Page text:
The way you present yourself—on paper and in person—will determine whether you land that dream job.
Once you've found a job that interests you enough to apply for it, you've got to sell yourself to your prospective employers. And that's something that a lot of doctors are either uncomfortable with or haven't had to do in a long time. The selling starts with your very first contact with the employer and goes right through the interview process. You have to sell yourself both on paper and in person. And, like medicine, effective selling is a combination of art and science.
In this third installment in our six-part series, we cover both. You'll find tips from the experts on preparing the written materials you'll need, getting ready for the interview, and what to say and do when the big day comes.
Assembling the tools you'll need Before you apply for any position, you'll need to have a well-written resume or curriculum vitae (CV). For residents and most young physicians, a one- or two-page resume listing your education, licensure, and work experience if you have any is usually sufficient. However, if you're an established physician who is published often, participates in research, or gives presentations, you'll want to prepare a CV. Like a resume, it includes career basics, but the added details can bring a CV to as many as 10 to 15 pages. A resume is more clearly a job-search tool and will often include a heading for "References" (usually followed underneath with "Upon request"); a CV is a professional biography in outline form and almost never has any notation about references.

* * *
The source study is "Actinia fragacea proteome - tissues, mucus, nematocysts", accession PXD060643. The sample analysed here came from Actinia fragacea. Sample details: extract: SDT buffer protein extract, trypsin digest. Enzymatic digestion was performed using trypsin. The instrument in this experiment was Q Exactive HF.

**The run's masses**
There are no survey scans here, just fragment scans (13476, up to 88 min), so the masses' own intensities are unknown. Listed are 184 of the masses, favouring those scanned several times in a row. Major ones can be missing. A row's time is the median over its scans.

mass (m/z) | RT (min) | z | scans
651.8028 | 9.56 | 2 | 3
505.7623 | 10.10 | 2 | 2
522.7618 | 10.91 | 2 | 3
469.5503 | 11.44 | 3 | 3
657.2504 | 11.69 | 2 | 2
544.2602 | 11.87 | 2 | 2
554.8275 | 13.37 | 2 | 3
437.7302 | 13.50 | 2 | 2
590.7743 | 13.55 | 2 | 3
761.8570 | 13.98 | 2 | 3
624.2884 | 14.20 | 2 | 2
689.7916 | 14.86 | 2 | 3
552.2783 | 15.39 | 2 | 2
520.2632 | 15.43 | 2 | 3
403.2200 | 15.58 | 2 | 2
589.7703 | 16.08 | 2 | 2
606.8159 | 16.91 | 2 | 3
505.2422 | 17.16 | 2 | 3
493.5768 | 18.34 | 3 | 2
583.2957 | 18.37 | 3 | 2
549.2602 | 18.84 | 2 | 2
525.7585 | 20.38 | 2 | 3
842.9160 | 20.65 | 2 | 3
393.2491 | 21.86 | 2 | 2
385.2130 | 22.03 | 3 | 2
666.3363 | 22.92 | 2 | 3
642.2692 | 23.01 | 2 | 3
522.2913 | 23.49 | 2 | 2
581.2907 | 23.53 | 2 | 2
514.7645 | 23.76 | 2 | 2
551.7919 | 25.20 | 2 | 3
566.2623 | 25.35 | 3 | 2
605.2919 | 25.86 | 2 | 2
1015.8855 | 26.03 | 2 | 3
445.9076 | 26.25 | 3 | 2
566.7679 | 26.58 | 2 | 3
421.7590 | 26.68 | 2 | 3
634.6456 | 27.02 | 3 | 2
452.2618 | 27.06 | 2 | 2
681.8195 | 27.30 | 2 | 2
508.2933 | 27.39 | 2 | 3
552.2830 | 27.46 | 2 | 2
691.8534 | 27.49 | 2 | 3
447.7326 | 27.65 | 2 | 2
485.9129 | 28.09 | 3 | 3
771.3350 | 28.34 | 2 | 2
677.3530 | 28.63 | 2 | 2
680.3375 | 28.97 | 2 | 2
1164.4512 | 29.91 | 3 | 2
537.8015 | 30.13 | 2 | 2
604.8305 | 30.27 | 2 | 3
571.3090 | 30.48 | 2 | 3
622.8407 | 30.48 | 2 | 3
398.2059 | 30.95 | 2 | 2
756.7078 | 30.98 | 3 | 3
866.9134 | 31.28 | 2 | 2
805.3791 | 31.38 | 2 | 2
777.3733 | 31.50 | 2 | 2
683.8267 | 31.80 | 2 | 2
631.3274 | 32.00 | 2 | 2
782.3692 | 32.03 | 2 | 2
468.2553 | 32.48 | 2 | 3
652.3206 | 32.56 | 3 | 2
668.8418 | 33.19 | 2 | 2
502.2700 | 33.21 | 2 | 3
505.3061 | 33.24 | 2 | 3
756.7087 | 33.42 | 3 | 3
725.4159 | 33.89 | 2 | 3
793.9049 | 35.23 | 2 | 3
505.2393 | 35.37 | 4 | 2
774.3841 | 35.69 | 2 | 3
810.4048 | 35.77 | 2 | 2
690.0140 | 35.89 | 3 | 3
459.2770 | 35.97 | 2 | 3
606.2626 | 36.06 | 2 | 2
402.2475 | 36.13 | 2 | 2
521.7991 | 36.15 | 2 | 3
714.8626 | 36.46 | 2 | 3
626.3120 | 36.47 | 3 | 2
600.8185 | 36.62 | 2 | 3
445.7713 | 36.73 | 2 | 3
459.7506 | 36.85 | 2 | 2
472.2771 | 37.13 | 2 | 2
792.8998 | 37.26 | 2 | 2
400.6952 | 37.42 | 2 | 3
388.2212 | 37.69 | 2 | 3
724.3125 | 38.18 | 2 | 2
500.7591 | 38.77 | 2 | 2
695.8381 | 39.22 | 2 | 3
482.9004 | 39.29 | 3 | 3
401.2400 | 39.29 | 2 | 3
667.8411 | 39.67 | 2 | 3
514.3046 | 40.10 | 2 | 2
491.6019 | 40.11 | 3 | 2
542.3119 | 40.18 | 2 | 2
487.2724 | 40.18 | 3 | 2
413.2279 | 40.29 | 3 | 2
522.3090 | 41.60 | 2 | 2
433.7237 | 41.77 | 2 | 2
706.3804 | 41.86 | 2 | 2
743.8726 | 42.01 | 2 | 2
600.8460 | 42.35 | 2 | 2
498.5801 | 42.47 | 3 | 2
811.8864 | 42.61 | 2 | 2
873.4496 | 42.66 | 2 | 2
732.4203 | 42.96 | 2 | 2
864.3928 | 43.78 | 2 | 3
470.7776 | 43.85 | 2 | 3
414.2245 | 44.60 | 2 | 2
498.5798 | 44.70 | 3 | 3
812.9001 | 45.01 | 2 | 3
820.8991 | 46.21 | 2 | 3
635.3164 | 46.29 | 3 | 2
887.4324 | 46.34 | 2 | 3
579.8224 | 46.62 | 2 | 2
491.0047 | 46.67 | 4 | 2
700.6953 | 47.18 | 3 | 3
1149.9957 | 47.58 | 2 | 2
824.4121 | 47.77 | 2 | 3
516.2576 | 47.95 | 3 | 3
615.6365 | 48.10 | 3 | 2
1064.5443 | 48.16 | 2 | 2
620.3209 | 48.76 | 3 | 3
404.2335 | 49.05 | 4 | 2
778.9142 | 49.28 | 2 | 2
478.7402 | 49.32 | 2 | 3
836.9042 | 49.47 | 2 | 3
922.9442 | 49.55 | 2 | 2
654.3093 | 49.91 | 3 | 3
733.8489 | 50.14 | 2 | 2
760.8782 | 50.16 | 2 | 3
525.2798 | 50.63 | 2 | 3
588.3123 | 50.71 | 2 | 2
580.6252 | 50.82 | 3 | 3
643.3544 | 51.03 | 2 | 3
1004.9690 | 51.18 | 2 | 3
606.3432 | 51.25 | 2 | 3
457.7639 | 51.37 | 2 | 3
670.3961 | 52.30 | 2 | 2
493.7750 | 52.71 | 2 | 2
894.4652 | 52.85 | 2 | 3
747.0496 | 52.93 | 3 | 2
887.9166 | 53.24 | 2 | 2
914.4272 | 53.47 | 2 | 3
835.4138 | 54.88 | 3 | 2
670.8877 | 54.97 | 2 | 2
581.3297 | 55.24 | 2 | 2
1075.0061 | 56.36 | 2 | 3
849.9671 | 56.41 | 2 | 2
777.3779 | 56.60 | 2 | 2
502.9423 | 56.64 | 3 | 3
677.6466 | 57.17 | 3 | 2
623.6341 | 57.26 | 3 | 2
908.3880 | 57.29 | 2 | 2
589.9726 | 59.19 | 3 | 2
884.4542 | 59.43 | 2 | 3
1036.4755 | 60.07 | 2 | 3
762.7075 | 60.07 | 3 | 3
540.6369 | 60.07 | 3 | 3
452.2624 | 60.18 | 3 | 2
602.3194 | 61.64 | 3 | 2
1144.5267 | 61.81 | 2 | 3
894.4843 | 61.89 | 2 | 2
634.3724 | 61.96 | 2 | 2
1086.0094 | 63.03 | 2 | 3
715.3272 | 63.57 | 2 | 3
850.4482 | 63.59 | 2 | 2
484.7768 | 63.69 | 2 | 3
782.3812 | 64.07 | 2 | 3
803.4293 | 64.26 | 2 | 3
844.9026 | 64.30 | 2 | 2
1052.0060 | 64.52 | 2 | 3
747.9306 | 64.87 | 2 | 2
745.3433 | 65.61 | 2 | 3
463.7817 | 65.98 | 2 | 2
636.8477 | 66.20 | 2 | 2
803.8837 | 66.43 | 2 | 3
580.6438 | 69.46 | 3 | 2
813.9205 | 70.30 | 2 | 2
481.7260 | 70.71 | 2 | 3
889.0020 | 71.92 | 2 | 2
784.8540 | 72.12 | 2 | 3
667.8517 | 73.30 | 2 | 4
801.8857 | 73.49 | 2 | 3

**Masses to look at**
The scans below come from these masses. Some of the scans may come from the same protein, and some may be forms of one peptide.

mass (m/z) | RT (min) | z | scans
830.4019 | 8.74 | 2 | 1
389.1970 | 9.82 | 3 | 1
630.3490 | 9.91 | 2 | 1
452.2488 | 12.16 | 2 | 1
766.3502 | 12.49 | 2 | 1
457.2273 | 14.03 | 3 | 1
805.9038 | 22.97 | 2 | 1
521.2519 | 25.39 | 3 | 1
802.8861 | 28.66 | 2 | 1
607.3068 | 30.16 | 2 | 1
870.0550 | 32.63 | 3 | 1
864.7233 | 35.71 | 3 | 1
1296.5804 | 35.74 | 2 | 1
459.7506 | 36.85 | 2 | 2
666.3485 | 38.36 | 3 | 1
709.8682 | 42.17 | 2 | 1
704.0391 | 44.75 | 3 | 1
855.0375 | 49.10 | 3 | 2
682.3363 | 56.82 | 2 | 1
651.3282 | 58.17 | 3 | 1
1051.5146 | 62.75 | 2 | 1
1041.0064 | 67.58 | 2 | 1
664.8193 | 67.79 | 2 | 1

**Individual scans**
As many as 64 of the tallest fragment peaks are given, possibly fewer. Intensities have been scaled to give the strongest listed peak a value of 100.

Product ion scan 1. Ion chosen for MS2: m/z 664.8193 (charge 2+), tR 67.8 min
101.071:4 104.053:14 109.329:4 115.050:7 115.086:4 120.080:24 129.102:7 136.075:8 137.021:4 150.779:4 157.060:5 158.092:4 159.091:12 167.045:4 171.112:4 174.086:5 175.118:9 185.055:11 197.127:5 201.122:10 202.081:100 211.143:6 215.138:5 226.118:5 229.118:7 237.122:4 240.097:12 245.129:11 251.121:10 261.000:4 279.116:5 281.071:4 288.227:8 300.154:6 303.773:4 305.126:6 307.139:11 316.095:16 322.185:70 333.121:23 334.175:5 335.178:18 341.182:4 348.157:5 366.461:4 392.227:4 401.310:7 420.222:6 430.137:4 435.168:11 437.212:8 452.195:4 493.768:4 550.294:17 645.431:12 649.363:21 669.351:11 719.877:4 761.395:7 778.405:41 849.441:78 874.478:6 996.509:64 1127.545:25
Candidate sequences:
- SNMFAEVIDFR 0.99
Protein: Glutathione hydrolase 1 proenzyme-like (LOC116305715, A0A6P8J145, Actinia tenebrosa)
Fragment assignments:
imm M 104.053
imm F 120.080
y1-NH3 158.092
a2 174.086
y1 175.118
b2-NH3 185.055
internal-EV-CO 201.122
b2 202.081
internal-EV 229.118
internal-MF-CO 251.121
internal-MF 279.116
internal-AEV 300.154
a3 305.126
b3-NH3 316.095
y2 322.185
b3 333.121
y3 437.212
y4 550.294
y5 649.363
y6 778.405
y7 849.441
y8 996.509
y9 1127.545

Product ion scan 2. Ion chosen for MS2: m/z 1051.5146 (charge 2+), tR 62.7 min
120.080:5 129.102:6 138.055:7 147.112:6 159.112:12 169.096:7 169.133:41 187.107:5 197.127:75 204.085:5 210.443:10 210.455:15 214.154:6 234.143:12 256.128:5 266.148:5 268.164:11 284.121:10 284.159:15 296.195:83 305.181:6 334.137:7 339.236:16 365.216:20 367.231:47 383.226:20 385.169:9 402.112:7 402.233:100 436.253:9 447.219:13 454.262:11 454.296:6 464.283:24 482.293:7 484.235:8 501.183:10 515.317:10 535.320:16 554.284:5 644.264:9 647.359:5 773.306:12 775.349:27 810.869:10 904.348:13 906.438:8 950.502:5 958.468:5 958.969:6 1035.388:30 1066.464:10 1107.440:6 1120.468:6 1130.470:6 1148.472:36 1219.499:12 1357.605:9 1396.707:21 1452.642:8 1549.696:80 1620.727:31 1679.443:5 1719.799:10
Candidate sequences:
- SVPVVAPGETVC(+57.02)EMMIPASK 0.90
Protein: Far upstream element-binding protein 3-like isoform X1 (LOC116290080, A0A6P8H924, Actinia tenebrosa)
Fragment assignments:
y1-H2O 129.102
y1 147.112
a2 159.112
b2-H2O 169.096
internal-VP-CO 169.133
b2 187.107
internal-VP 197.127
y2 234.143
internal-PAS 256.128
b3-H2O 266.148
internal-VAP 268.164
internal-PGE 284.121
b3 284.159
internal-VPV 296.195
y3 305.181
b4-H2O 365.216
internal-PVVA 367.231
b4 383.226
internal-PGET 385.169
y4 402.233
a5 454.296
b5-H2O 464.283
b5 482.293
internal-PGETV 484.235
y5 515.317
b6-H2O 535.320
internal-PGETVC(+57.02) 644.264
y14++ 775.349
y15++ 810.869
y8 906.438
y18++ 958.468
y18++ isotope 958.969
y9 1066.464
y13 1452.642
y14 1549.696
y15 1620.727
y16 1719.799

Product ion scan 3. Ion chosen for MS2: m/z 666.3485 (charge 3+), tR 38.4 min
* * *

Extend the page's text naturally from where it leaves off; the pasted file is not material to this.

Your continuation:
It should emphasize your accomplishments without projecting the image that you're self-centered. For instance, instead of starting with something like, "I've been in private practice for 10 years and will be a tremendous addition to your group," or "I was Chief Resident and started a new quality improvement program," say, "Your group's need for an internist to serve a geriatric population fits perfectly with my experience in caring for elderly patients." The latter wording not only places the focus on the employer, it addresses the group's current need and the position for which you're applying.
The cover letter serves as a lead-in to the CV, which will spell out your qualifications in more detail. Many physicians make the mistake of providing too much information and not prioritizing it. You don't want to make someone wade through three or four pages before finding the facts that are most relevant to the position you're applying for. Moreover, always keep the information in your CV up to date. Consider reviewing it every month or two if you participate in research, publish articles, or give lectures frequently.
It's also important that your CV look professional. Pay attention to consistency in the headings you use. Check your spelling and punctuation. Use a laser printer-inkjet pages can smear-and quality white or light-colored paper.